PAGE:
All the major social media platforms have launched advertising tools in the last few years.  These are not to be underestimated, either in terms of their targeting capabilities or the potential reach they offer you, regardless of geography.  If you are familiar with the principles of display advertising (picture or video adverts) and pay-per-click (PPC) you will understand the advertising tools immediately.

For successful content marketing, you need to build your inbound marketing funnel.

The Inbound Marketing Funnel

For those who are new to paying to reach new ‘customers’, both operate on an auction model.

With paid ads, the most exposure (impressions or reach) goes to the highest bidder for that target audience.  It’s a fair system, in as far as you know either how much (the maximum) you are prepared to bid for either a click (through to your website or product page) or impressions, the number of people the ad will be presented to (sold per mille/’000).

When you are buying ad campaigns on each platform, you’ll be asked to choose your goals, based on the stage in the inbound funnel (see at right) / customer journey you want to reach your customer at.

Basically, you will be looking for Awareness, Consideration or Conversion.

Paid ads can help you reach target customers beyond your networks, sector, industry, location or language.

Some ads will present your picture ad, others may have a few lines of copy and Call to Action.  The success rate on all social platforms is low: typically the click-through-rate (CTR) will be lower that 0.5% or the people you are targeting.  You then have to follow up in some way to convert them.

Targeting can be based on the common characteristics of you target customer (or buyer personas) or you can create ‘look-alike’ target audiences based on the custom tools within the platform.  For more information about the paid ad tools on each platform, please see our blogs about each platform.

Buying followers can be done in a couple of ways.

The first option is to respond to a direct approach, normally on social media, offering to sell you followers.  These are normally sold per thousand.  Buy followers at your peril.  They won’t engage with your content (posts) and may distort your page analytics (metrics) significantly.

Accessing a pre-existing ‘community’ that has been pre-built by an agency can produce an impressive number of page (and post) likes.  Some will have millions of members who are, evidently, very obedient and do as they are asked.  This is a tactic if you need to demonstrate interest in your brand or products, perhaps to an investor, but it is not cheap.  Or particularly sustainable.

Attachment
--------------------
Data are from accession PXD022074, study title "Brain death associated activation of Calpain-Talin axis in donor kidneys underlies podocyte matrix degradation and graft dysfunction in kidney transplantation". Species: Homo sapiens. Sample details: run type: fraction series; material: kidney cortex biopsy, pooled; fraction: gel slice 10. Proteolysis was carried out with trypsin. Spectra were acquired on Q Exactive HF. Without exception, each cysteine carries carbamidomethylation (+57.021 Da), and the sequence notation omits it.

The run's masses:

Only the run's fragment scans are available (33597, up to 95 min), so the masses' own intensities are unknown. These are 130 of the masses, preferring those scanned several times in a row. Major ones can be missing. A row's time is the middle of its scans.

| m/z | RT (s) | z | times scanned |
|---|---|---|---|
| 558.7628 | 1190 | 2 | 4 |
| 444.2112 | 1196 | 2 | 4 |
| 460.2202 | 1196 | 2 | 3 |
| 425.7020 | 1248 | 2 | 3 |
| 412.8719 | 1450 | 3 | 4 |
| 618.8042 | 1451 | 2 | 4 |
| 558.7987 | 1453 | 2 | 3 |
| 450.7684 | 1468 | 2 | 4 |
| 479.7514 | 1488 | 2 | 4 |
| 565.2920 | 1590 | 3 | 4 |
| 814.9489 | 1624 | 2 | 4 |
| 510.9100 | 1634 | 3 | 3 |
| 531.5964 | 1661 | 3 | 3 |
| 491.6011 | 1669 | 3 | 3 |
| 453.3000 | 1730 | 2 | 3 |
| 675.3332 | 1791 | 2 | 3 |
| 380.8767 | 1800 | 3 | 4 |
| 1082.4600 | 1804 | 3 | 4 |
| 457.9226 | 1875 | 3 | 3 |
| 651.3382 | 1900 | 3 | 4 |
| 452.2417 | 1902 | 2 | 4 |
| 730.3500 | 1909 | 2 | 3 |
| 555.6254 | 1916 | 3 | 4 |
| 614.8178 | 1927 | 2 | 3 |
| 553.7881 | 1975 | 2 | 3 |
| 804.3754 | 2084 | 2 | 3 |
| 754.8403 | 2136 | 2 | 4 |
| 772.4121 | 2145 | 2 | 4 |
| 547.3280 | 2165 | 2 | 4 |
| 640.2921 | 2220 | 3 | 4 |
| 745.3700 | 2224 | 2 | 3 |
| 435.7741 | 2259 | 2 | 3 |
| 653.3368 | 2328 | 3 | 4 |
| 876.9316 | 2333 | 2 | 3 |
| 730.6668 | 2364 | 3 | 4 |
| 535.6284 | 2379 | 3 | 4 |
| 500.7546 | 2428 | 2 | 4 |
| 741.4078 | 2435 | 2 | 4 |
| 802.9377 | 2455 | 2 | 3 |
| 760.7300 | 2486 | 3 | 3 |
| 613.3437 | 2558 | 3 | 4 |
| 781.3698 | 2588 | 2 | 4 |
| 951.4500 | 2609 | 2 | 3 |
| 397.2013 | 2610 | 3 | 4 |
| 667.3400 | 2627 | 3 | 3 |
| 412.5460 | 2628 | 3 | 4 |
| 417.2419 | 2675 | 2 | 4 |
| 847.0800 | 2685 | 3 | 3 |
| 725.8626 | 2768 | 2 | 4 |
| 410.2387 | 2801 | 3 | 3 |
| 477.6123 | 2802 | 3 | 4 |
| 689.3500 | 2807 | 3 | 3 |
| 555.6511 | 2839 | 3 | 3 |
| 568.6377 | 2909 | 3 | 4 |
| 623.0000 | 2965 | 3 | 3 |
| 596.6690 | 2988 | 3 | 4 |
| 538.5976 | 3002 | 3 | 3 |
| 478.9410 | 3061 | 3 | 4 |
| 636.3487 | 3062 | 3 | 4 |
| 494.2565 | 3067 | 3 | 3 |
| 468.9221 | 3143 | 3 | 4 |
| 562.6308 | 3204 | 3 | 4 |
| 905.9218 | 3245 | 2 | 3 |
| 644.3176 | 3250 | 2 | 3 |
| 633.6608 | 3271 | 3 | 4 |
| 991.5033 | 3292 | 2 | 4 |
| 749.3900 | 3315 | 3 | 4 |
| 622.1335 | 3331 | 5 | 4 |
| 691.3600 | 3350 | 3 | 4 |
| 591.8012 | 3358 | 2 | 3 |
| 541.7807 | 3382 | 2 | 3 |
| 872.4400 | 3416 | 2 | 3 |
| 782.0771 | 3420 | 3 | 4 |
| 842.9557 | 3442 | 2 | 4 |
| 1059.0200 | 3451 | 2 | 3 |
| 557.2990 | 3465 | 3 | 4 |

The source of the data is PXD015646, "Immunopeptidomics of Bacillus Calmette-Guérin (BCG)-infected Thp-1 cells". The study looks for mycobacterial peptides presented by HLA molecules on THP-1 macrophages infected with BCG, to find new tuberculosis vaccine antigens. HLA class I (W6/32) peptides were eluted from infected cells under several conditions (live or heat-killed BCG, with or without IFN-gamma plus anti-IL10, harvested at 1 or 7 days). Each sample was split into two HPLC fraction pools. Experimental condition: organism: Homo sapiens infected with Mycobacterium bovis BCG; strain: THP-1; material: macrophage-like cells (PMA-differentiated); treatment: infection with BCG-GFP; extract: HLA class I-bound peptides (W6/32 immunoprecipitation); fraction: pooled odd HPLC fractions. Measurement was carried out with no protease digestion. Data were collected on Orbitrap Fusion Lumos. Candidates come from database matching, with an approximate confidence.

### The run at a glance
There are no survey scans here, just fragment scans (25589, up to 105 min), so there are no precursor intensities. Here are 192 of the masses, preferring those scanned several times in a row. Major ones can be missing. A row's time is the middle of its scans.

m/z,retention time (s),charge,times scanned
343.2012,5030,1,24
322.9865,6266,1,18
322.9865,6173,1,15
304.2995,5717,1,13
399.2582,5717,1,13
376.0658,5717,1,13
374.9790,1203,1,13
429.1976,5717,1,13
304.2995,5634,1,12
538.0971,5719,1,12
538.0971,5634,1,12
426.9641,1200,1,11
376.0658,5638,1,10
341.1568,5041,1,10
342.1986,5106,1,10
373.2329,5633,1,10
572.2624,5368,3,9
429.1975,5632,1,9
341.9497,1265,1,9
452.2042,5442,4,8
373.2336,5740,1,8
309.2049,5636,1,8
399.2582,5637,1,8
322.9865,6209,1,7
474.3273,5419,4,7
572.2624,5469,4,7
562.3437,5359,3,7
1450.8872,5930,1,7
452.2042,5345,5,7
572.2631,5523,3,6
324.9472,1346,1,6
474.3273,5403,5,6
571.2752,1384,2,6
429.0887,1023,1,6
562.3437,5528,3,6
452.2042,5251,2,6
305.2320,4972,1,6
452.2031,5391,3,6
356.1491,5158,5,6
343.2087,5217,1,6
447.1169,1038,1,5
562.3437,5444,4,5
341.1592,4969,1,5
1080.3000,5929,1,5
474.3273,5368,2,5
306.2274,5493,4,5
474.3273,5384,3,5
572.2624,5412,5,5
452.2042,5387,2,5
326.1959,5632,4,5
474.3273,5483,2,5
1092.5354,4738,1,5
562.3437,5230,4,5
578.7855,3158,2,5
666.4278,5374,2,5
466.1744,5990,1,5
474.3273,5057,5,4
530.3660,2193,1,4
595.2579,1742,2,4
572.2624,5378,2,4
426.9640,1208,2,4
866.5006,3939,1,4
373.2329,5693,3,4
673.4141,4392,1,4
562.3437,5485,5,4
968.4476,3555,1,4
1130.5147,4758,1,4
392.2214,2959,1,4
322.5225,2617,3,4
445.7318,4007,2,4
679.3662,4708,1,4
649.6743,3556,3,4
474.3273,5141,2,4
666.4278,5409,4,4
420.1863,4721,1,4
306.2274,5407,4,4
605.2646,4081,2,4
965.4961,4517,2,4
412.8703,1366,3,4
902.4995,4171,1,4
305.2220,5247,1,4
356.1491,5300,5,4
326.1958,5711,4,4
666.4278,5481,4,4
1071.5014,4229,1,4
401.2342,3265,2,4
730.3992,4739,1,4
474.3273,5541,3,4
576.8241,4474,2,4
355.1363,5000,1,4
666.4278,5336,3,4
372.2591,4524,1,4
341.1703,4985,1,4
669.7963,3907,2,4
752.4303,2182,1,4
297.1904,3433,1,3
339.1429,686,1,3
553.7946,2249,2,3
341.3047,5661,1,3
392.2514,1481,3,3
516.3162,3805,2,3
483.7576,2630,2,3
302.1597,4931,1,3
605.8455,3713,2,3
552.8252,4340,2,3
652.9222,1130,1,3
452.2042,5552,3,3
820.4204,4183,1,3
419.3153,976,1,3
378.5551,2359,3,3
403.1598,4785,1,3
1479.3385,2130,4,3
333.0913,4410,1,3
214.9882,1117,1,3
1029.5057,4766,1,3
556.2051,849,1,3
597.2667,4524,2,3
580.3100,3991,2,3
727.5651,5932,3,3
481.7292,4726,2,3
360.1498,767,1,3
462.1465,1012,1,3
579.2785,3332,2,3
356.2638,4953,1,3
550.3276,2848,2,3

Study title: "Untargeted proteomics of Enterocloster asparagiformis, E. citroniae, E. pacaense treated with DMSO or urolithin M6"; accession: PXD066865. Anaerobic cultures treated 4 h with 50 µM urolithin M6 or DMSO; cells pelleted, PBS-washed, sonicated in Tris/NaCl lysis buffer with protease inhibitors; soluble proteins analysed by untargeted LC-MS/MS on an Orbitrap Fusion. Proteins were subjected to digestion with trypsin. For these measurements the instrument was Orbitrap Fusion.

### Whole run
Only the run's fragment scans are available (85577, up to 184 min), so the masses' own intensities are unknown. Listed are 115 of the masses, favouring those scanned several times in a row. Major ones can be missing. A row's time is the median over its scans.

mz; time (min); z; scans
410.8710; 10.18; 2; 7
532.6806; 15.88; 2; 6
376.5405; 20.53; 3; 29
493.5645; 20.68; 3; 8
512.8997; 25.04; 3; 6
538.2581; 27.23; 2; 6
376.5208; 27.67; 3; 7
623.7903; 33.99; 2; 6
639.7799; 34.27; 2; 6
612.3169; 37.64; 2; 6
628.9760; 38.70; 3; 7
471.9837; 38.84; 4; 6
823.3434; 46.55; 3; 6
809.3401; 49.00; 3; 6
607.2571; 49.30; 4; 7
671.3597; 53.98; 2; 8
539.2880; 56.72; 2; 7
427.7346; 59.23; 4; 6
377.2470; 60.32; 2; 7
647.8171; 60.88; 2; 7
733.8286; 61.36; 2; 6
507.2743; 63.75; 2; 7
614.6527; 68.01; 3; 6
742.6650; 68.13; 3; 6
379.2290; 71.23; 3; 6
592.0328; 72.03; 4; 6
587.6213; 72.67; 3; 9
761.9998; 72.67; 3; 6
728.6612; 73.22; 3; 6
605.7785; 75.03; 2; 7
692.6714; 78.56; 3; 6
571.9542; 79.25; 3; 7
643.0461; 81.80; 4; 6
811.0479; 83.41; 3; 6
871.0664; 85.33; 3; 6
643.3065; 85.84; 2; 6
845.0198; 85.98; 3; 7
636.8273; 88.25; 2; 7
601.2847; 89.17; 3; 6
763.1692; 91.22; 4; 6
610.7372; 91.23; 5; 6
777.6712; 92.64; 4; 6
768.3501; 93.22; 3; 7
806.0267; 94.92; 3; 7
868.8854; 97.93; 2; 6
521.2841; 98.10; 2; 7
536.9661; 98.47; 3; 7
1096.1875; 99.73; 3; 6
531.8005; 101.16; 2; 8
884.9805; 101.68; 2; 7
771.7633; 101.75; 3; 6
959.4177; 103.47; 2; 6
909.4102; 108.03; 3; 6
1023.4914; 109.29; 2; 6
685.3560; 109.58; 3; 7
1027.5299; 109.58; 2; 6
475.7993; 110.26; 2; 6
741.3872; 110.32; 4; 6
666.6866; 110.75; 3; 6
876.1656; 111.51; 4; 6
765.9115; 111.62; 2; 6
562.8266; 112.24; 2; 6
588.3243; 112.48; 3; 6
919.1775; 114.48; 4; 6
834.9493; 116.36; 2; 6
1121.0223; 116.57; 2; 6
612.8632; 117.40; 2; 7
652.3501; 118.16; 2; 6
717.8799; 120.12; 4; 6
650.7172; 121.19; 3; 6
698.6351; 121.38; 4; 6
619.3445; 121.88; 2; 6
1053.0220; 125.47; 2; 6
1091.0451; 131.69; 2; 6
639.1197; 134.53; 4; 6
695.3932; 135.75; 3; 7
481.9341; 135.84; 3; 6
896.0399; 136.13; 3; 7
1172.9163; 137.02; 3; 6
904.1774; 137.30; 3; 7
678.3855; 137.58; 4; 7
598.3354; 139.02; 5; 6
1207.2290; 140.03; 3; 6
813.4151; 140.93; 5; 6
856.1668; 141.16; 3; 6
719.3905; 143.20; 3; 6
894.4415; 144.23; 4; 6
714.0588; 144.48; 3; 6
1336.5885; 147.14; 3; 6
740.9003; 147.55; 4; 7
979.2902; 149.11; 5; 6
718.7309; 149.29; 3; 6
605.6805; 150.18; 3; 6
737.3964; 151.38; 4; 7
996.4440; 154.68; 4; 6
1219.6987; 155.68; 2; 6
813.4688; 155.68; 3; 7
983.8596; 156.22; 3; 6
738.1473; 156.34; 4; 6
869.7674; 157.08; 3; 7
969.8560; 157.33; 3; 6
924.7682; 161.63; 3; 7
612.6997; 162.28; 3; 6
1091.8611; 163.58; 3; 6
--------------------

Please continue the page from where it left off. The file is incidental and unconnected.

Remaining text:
Am I against ‘paid’ social media?  No.  I think the targeting and advertising tools have the potential to put you in front of people you’d never reach otherwise.  I think the best combination is paid + organic, still delivering as much quality content as you can to your social media following.

But I would avoid buying followers, in the same way that I’d avoid buying contact data.  It is poor quality and unlikely to convert.

Whether you want to build a social media audience that delivers ‘quantity’ or ‘quality’, we recommend you:

1. Identify your target market – you may already have some information, but the more you know about who you’re trying to target, the better the social media platforms will support you. They have targeting tools built within them based upon the data they gather from users, and in the paid versions these are really sophisticated.

2. Know what they’re looking for – once you start to interact with them you’ll know what questions they ask and also what kinds of things they interact with.  Taking time to understand what your target customers care about helps you talk about topics they are interested in.

3. Attract and engage them – by being interesting, engaging and relevant, you’ll start to attract people to your profiles and pages.  Use the language they understand and use themselves and your posts will be relevant to them.

4. Build trust and earn leads – doing so will encourage people to visit your website, subscribe to your mailing list and download the lead magnet you’ve created in exchange for an email address. They WILL ring you or send you a direct message, because it happens all the time.

5. Measure and improve. Think about what you’re going to measure, because big numbers don’t always mean anything. The quality of interactions is what matters for a social media following who will ultimately buy from you, or recommend you to others.

Social media is great for weak links, so don’t feel too disheartened when things don’t go your own way immediately and don’t expect too much of people.  After all, you’re not face-to-face, so you can’t rely on non-verbal cues or the opportunity to have a proper conversation to build rapport.

At the bottom of the inbound funnel, once somebody has become a customer, it’s a great way to keep in touch with them.

Turn them into an advocate and they will make sure your posts, comments and shares ‘move’.

We hope you’ve enjoyed the The Three Rs of Social Media Success.

Why not check out the other blogs in the series:

  1. The Three ‘Rs’ of Social Media Success
  2. Know the Right Place for Social Media Success